Surveillance vs. Social Control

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Surveillance versus social control
the necessity of the panoptic mechanism in modern society

We live in a society that becomes more individualistic every day. The collective feeling decreases and the gap between civilians and state grows. At the same time, due to the increasing amount of uncertainties people have to deal with, fear and angst have gain terrain in peoples behaviour. People feel less safe in their own environment and the need for security increases. To increase the security in public spaces in the United Kingdom, many CCTV cameras have been placed throughout the country, resulting in a staggering 4.2 million cameras overlooking the civilians’ behaviour in 2006. A number which the East German “Stasi” would be very jealous of. The idea of such ‘supersurveillance’ raised a big debate, since research pointed out that per 1000 cameras, only one crime was solved, and people could not walk anywhere without being seen. Over the last decade, this tendency also reached the Netherlands. Our local and national authorities have taken many measurements as well to increase control on behaviour of people through surveillance and social control; more police officers are surveilling the streets; CCTV cameras are placed in popular (nightlife) districts; since 2008 they are implementing the “Burgernet” program in over 50 cities across the country and counting; a telephone line has launched s where people can tip the police anonymously; and the government even launched an advertising campaign in 2011, named: “ grab your camera, catch the offender” (Dutch:“Pak de overvaller, pak je camera.”) in which it summons civilians to use their digital cameras or mobile phones to capture images of people committing a possible crime. The government clearly intensifies the surveillance, and tries to intensify the social control. The idea of total surveillance is a frightening thought, like the constant presence of “Big brother” in George Orwell’s 1984, emphasised by the phrase “Big Brother is watching you” underneath every poster or image of the Party’s leader. I personally am terrified by the idea of being monitored constantly, with disciplinary consequences for my actions and not having the power to act freely. The opposite is true for the concept of social control. The concept of social control does not scare me at all. In design studio projects social control is often used by students as a design tool to prevent unsafe places from existing in the designed buildings. Another example is the “Burgernet” initiative, which is mentioned earlier, in which civilians are summoned through text-message alerts on mobile phones to help the police solve crimes, through civilian surveillance. Since its first implication in 2008 it has proven to be a very helpful tool, and since this month, the system has been launched in our capitol Amsterdam. Apparently, social control, in which civilians are willing to co-operate, is often seen something positive, while surveillance, practiced by authorities or private parties, could be seen as something negative. My personal interest lays in how these mechanisms of power work. How can power be practiced through surveillance? And what is the difference between surveillance and social control? And how is it then possible that social control is accepted, while surveillance by authorities raises aversion? To gain knowledge of these power technologies, we will investigate the Panopticon design by British philosopher Jeremy Bentham as the “simple architectural idea” that was of great influence on de development of the discipline society we live in, which is described by the french philosopher Michel Foucault in his theory of Panopticism. We will investigate how this model relates to modern surveillance and social control.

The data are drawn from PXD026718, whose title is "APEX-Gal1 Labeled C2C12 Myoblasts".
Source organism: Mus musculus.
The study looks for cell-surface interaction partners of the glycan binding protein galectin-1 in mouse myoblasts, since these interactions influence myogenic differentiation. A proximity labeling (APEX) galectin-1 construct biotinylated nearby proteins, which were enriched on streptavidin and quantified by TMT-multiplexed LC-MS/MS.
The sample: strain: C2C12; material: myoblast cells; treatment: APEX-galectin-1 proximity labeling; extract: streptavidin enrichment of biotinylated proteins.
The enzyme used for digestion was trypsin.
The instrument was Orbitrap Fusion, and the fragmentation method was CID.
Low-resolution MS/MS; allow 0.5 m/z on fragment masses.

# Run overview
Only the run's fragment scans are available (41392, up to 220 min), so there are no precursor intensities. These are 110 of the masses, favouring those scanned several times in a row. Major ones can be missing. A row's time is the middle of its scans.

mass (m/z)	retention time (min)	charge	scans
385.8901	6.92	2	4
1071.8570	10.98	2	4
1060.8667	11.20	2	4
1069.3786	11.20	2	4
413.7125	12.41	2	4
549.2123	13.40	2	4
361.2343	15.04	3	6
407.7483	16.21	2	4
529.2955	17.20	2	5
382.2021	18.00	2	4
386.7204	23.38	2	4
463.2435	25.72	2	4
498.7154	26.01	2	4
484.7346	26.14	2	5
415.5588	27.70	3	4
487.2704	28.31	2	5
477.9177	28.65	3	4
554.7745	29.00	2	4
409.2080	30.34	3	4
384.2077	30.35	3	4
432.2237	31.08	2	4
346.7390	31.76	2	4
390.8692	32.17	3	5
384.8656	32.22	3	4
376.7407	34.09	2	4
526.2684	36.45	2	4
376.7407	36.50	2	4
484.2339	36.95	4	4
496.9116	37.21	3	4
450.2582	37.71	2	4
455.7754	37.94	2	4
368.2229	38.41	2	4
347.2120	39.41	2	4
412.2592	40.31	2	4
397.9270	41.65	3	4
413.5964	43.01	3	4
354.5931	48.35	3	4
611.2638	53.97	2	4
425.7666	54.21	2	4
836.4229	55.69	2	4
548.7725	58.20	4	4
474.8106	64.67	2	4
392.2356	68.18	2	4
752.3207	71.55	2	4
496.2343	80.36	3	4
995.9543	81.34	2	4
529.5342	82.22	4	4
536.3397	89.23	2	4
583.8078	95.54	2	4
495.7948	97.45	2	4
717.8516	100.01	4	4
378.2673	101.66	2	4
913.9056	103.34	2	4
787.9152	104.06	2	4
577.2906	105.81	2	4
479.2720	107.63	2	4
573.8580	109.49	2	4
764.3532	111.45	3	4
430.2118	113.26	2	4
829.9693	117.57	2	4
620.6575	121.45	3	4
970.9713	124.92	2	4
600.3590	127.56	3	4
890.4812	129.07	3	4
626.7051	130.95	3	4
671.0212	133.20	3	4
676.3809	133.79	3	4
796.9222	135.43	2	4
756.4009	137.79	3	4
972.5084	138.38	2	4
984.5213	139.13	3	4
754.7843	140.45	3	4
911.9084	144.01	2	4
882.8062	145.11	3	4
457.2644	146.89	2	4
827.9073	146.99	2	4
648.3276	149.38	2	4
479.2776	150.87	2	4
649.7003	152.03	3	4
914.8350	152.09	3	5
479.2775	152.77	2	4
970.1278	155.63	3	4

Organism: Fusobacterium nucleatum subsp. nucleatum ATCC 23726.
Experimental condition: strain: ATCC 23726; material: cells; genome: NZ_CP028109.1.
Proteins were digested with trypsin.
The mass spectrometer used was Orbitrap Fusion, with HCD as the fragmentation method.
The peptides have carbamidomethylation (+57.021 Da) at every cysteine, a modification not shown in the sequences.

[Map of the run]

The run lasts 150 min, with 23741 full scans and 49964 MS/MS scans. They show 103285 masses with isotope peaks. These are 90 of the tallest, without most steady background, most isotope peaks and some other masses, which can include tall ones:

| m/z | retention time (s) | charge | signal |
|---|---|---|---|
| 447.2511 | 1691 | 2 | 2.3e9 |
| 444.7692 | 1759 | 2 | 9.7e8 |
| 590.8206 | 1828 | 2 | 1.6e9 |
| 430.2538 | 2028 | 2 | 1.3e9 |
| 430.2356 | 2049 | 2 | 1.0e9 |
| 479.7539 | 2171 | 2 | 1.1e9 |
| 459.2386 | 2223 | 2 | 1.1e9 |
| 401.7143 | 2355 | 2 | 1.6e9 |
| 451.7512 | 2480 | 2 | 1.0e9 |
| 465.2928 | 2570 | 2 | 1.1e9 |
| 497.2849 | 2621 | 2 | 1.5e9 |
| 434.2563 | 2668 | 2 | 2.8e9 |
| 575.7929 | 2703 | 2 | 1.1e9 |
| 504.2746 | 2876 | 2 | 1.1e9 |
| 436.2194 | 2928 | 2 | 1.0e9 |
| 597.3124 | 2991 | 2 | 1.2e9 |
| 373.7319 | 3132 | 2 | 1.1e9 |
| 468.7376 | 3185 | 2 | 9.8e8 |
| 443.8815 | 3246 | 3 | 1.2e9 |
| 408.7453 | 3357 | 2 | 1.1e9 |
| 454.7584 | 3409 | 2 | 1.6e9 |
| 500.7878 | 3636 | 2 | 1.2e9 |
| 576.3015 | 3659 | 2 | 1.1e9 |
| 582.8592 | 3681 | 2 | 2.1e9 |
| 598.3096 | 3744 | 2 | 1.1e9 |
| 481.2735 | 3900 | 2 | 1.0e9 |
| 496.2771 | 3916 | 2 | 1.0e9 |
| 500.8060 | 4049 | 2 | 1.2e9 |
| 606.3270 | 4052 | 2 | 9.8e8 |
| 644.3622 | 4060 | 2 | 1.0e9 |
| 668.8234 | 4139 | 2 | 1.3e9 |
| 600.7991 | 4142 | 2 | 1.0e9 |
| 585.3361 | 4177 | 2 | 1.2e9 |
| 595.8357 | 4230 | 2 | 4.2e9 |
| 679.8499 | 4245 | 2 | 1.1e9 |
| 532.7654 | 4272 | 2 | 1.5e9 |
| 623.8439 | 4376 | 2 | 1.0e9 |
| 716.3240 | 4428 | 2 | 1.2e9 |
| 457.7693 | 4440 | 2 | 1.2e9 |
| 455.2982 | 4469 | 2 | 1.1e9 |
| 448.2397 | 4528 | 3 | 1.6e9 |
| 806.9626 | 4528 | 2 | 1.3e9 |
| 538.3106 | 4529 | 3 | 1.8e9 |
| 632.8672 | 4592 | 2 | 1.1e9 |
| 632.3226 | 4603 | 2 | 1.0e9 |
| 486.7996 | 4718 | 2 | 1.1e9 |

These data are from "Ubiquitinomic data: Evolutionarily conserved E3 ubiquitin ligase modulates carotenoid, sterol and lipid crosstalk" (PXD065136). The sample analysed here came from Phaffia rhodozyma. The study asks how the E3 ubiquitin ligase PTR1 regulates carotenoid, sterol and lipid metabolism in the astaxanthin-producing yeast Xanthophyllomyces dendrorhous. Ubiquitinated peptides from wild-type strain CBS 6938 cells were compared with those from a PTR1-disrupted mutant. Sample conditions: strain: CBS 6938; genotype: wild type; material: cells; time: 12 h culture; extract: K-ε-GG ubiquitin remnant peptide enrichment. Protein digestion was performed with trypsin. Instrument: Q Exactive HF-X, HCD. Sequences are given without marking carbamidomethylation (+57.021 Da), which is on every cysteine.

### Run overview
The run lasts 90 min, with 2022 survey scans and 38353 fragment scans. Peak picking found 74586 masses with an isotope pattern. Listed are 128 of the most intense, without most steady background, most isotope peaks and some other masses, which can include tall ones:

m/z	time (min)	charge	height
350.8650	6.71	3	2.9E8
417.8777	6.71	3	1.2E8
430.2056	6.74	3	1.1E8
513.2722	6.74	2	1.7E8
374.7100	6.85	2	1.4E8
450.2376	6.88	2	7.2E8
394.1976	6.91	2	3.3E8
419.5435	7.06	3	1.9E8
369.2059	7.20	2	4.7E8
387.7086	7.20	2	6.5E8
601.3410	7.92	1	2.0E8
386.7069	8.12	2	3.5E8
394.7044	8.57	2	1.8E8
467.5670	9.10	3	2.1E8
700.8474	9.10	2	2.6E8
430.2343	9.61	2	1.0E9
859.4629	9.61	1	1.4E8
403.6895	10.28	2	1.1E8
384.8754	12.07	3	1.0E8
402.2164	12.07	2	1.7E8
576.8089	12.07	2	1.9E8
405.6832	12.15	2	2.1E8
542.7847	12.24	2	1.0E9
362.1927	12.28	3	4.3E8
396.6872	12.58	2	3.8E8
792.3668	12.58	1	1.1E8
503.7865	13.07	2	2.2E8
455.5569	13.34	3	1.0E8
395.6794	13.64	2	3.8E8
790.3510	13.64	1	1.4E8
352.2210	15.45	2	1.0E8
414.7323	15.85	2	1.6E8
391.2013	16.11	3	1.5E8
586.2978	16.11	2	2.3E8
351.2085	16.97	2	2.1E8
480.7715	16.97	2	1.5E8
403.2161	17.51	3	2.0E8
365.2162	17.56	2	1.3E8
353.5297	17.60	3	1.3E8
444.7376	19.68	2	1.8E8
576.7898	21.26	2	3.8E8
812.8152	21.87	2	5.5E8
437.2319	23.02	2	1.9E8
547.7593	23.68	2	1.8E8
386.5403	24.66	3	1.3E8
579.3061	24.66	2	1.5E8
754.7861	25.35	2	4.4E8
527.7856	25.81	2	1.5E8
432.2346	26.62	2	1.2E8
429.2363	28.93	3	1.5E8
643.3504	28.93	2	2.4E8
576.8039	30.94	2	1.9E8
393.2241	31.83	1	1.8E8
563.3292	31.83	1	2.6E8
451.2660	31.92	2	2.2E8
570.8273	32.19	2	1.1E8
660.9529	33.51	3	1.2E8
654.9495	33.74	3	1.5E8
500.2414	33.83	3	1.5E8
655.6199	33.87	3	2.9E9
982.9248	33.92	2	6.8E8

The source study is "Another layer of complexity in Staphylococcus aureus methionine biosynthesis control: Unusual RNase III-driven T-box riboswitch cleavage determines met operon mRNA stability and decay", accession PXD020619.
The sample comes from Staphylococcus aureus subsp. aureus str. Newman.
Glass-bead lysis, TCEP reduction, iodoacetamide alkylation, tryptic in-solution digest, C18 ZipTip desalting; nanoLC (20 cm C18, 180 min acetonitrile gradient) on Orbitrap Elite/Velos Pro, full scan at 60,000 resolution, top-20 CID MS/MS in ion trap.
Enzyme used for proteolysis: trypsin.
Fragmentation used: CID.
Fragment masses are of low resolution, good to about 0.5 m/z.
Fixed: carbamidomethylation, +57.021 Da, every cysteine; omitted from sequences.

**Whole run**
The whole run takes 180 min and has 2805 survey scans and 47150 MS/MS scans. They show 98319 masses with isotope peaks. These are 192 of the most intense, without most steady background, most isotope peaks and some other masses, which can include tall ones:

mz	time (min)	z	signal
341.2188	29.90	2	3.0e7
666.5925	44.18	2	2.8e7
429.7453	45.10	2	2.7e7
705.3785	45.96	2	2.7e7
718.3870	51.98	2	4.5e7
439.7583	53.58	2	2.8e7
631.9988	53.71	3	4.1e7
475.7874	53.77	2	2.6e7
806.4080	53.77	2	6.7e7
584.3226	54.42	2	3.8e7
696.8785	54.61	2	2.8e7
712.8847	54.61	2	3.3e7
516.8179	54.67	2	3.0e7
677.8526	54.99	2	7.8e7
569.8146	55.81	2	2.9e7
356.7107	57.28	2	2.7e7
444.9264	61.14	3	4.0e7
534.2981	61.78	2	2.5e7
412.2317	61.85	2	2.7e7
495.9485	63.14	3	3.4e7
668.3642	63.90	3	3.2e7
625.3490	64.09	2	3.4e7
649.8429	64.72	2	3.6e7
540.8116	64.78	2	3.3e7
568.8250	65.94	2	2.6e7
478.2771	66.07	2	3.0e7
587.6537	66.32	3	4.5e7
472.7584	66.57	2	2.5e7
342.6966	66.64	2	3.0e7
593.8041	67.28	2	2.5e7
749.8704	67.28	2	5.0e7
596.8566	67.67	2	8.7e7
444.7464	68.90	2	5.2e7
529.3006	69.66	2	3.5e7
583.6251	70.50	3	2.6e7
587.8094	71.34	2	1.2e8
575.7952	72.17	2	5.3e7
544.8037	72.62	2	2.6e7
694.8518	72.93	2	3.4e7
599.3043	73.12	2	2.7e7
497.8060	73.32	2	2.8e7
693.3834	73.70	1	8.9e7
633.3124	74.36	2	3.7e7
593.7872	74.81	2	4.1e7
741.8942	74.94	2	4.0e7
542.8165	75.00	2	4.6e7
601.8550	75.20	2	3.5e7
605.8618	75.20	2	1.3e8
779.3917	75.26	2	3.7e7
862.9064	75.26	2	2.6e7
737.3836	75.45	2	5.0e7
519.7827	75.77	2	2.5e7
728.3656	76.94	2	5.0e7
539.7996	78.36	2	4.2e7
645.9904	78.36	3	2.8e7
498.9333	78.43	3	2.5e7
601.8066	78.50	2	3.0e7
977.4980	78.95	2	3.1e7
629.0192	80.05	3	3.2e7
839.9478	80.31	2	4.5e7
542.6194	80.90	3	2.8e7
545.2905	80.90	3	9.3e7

The tendency of individualising society or the amount of measurements taken, will not be discussed ins this essay, neither will we discuss the cause of the growing need for security nor the...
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